Aircraft Maintenance Technology

APR-MAY 2018

The aircraft maintenance professional's source for technological advancements, maintenance alerts, news, articles, events, and careers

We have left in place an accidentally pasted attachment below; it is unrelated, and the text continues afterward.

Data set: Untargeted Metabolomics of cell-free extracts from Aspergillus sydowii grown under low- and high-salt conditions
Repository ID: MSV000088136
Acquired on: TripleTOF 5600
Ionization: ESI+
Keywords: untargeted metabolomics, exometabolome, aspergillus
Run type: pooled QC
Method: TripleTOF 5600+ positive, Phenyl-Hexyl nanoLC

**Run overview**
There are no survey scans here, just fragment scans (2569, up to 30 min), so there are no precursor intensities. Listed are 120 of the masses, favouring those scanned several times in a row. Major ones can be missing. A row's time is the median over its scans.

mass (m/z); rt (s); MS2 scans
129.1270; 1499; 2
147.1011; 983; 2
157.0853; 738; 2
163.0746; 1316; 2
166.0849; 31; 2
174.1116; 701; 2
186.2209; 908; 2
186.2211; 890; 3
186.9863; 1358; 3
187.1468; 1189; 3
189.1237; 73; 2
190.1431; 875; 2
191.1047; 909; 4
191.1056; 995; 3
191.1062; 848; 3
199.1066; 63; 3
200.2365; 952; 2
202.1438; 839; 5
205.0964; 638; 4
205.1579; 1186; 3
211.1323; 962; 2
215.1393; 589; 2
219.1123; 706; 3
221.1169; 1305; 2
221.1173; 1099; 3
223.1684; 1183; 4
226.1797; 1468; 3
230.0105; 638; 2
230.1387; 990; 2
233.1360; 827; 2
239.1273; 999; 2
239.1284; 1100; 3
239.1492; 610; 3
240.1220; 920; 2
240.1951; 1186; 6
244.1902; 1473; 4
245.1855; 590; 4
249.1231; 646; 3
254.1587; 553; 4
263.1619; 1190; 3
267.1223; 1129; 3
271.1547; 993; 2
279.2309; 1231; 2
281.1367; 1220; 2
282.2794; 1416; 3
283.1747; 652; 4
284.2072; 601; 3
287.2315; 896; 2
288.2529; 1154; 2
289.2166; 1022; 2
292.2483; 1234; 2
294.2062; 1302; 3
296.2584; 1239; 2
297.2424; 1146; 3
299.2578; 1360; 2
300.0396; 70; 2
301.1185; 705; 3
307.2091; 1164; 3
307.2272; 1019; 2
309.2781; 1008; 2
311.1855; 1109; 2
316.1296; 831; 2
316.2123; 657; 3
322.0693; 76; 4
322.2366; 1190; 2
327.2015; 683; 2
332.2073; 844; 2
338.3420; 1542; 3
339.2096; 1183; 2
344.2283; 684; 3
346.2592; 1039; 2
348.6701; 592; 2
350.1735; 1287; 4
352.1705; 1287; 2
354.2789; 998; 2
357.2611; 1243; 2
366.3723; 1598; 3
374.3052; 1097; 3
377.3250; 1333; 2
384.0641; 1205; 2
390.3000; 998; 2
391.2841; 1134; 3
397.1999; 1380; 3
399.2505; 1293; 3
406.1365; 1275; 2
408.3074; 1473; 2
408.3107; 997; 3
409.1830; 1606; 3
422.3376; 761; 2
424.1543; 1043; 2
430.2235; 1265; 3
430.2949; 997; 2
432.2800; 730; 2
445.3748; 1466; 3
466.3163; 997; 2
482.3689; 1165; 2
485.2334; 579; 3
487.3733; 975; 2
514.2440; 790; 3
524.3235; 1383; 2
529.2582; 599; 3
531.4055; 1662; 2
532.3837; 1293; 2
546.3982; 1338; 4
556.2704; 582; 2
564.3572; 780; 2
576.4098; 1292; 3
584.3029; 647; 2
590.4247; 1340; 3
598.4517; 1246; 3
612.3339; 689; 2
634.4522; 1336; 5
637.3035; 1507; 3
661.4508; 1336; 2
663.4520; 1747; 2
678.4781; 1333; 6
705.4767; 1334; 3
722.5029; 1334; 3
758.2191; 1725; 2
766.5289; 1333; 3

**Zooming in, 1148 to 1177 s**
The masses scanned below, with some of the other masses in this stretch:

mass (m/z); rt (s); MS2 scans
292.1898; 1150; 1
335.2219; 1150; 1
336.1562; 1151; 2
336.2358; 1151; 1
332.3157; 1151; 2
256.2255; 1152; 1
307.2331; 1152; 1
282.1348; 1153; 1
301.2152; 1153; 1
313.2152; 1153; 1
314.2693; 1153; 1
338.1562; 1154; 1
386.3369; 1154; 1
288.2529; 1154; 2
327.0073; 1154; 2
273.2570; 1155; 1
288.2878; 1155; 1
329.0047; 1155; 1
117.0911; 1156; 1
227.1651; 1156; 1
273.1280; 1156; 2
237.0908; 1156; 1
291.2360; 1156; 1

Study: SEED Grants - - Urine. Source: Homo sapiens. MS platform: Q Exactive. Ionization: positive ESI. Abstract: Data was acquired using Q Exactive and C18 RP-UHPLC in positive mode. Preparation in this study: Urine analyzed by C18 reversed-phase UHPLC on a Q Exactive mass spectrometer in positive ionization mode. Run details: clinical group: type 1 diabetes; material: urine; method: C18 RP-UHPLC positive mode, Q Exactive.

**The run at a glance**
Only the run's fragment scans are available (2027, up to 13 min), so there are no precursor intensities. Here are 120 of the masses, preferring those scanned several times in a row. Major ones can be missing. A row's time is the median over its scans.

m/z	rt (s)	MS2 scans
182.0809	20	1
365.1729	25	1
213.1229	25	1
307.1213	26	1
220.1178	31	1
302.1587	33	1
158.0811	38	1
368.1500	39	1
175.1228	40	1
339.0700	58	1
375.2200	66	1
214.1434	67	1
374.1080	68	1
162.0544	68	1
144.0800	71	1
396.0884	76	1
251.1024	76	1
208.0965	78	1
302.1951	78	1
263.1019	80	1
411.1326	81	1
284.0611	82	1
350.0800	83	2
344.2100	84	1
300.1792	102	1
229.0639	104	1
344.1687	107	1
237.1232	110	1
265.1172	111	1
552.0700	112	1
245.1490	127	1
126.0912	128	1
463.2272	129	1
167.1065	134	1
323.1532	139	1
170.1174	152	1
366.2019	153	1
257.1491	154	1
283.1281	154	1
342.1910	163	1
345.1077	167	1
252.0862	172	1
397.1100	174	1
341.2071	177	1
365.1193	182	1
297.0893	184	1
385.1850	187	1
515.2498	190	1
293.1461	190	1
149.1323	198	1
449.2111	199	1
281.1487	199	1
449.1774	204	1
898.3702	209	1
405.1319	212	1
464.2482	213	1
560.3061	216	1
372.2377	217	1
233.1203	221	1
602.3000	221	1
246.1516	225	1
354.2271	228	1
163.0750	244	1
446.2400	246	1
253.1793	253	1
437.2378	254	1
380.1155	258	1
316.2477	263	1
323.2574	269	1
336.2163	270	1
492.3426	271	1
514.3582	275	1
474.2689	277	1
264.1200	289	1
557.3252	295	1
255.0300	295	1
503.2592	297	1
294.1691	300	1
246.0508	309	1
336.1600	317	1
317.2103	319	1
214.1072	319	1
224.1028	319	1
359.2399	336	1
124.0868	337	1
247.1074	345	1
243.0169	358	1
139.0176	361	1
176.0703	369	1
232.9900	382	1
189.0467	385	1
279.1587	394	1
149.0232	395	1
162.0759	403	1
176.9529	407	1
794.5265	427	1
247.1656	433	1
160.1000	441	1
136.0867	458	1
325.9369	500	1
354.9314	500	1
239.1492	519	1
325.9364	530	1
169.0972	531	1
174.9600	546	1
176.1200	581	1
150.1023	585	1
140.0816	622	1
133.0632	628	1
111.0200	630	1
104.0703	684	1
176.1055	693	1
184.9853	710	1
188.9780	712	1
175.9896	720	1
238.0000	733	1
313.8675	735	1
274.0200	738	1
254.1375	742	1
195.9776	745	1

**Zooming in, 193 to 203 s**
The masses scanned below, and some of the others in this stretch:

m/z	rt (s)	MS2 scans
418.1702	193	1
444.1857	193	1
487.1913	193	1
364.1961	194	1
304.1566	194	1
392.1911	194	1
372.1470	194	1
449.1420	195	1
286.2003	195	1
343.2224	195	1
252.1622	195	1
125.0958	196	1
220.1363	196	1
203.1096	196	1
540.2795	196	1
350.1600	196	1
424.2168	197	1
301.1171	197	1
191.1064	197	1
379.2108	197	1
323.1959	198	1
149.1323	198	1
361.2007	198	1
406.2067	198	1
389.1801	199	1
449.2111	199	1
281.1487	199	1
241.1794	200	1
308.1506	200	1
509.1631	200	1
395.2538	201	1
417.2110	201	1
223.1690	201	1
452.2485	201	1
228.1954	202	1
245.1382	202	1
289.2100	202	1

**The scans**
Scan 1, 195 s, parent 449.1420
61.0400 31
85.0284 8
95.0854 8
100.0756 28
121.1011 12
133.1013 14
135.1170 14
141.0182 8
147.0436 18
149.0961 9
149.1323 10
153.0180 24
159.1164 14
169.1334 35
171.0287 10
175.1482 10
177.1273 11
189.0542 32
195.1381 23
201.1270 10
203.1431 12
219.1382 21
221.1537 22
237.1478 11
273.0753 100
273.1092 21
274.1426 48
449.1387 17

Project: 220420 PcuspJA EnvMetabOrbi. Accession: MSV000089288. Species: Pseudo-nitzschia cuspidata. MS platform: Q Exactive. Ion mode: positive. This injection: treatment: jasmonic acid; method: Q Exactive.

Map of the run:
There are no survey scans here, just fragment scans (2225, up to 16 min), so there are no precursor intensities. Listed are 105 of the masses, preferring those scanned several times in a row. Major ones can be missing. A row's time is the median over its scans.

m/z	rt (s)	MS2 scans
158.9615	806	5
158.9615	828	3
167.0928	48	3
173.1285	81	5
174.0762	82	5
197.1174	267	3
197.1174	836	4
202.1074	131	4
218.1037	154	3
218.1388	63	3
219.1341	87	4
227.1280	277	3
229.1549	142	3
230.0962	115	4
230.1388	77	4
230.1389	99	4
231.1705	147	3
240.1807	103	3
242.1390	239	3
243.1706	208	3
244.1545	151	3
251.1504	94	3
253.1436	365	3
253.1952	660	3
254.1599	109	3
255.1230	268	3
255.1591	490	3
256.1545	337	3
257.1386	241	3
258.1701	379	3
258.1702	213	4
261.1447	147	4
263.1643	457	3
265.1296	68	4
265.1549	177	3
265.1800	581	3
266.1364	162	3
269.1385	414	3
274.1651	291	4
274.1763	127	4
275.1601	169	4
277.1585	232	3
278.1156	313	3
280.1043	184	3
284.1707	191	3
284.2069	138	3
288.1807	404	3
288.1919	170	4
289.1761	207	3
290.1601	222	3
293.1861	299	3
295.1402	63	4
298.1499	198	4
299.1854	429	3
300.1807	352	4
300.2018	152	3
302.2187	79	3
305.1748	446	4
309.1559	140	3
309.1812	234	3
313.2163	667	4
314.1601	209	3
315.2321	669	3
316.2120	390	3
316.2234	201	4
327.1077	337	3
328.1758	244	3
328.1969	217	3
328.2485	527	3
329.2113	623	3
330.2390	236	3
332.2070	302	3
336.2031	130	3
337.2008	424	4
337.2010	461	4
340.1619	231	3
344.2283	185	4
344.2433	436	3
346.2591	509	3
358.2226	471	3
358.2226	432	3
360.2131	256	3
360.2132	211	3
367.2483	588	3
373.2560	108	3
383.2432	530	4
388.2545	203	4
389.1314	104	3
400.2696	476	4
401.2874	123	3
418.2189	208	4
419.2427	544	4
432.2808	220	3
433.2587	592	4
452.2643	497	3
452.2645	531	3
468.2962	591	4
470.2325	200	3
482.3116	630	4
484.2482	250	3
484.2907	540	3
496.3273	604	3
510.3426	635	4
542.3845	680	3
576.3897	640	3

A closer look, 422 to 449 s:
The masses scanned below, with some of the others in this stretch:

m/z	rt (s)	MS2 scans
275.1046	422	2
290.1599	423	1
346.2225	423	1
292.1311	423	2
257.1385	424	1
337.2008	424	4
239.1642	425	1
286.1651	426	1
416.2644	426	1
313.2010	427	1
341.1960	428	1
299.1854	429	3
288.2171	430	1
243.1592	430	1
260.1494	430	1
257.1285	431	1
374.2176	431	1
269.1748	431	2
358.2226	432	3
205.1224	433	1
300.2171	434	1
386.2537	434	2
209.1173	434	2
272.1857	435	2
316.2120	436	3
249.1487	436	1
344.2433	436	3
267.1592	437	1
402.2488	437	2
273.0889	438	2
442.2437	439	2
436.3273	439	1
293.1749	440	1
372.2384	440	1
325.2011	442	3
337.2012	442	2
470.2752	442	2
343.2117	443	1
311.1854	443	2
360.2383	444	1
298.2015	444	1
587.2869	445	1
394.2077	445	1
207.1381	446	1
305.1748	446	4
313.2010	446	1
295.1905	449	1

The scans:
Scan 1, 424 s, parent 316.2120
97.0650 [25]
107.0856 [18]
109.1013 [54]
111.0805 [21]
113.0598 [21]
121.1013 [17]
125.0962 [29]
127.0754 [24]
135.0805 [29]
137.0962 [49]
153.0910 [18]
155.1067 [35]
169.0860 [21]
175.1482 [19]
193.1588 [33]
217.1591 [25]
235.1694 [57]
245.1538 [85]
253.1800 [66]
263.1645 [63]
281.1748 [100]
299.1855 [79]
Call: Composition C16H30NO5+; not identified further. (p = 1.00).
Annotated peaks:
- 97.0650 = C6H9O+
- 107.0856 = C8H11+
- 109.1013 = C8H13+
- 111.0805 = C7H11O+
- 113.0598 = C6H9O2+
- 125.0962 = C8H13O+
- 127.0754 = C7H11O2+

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Integrated Drive Generator (IDG) can take over four weeks to repair, whereas it can be replaced in a matter of three hours. When you consider that you are never more than a day away by air courier from all of the major MRO hubs across the globe, it's clear that shipping parts to the geographically closest market may not make sense. The freight costs may be slightly more, but as a percentage of the total overhaul bill, they are negligible. Similarly, it's a false economy to ship a part to a nearby market that doesn't have the expertise needed to complete the job efficiently. A shop with highly relevant capabilities and experience anywhere in the world is likely to offer better value than a supplier in close range that lacks specialist knowledge and tools. Likewise, a shop in a location with a reliable supply chain may be a better option than a nearby supplier without good part supply. Of course, there will always be certain parts that are too bulky or hazardous that will need to be transported overland and therefore serviced locally, for example, escape slides. However, this is only a very small sample of the thousands of components that operators replace and repair every day. Aside from generating direct cost savings and benefits by going 'long haul' rather than local for parts MRO, airlines and manufacturers are realising that there are a range of 'hidden costs' that can be avoided by taking a more strategic and international approach to their parts maintenance. TAKING AN AGGREGATED APPROACH Sourcing local providers on a case-by case basis leaves operators with the headache of managing a whole host of individual relationships with suppliers within the region, potentially including negotiating language barriers and different customs regimes. This is very time inefficient, and it is also tough for operators to ensure competitive pricing due to a small number of regional suppliers. Time and cost are heavily influenced by the enquiry, logistics, and approval process of sourcing a part, which can add to a minimum of at least six days if contracts and agreements are not in place. In response, airlines and manufacturers are increasingly outsourcing their component MRO to A shop with highly relevant capabilities and experience anywhere in the world is likely to offer better value than a supplier in close range that lacks specialist knowledge and tools. Using an international aggregator means • Streamlined negotiations with pre-existing agreements in place • Fast freight times to anywhere in the world using strategic logistics partners • Being able to avoid countries with onerous customs procedures • Access to the most efficient workshops worldwide, with the fastest TAT's One Scenario for a Component Repair In-region 26 days 20 days International Aggregator Negotiation 3 days On the bench 18 days On the bench 14 days Freight Freight Customs Customs Processing Freight Negotiation Freight Customs Customs Processing This results in vastly reduced wing-to-shelf time AJW www.AviationPros.com 33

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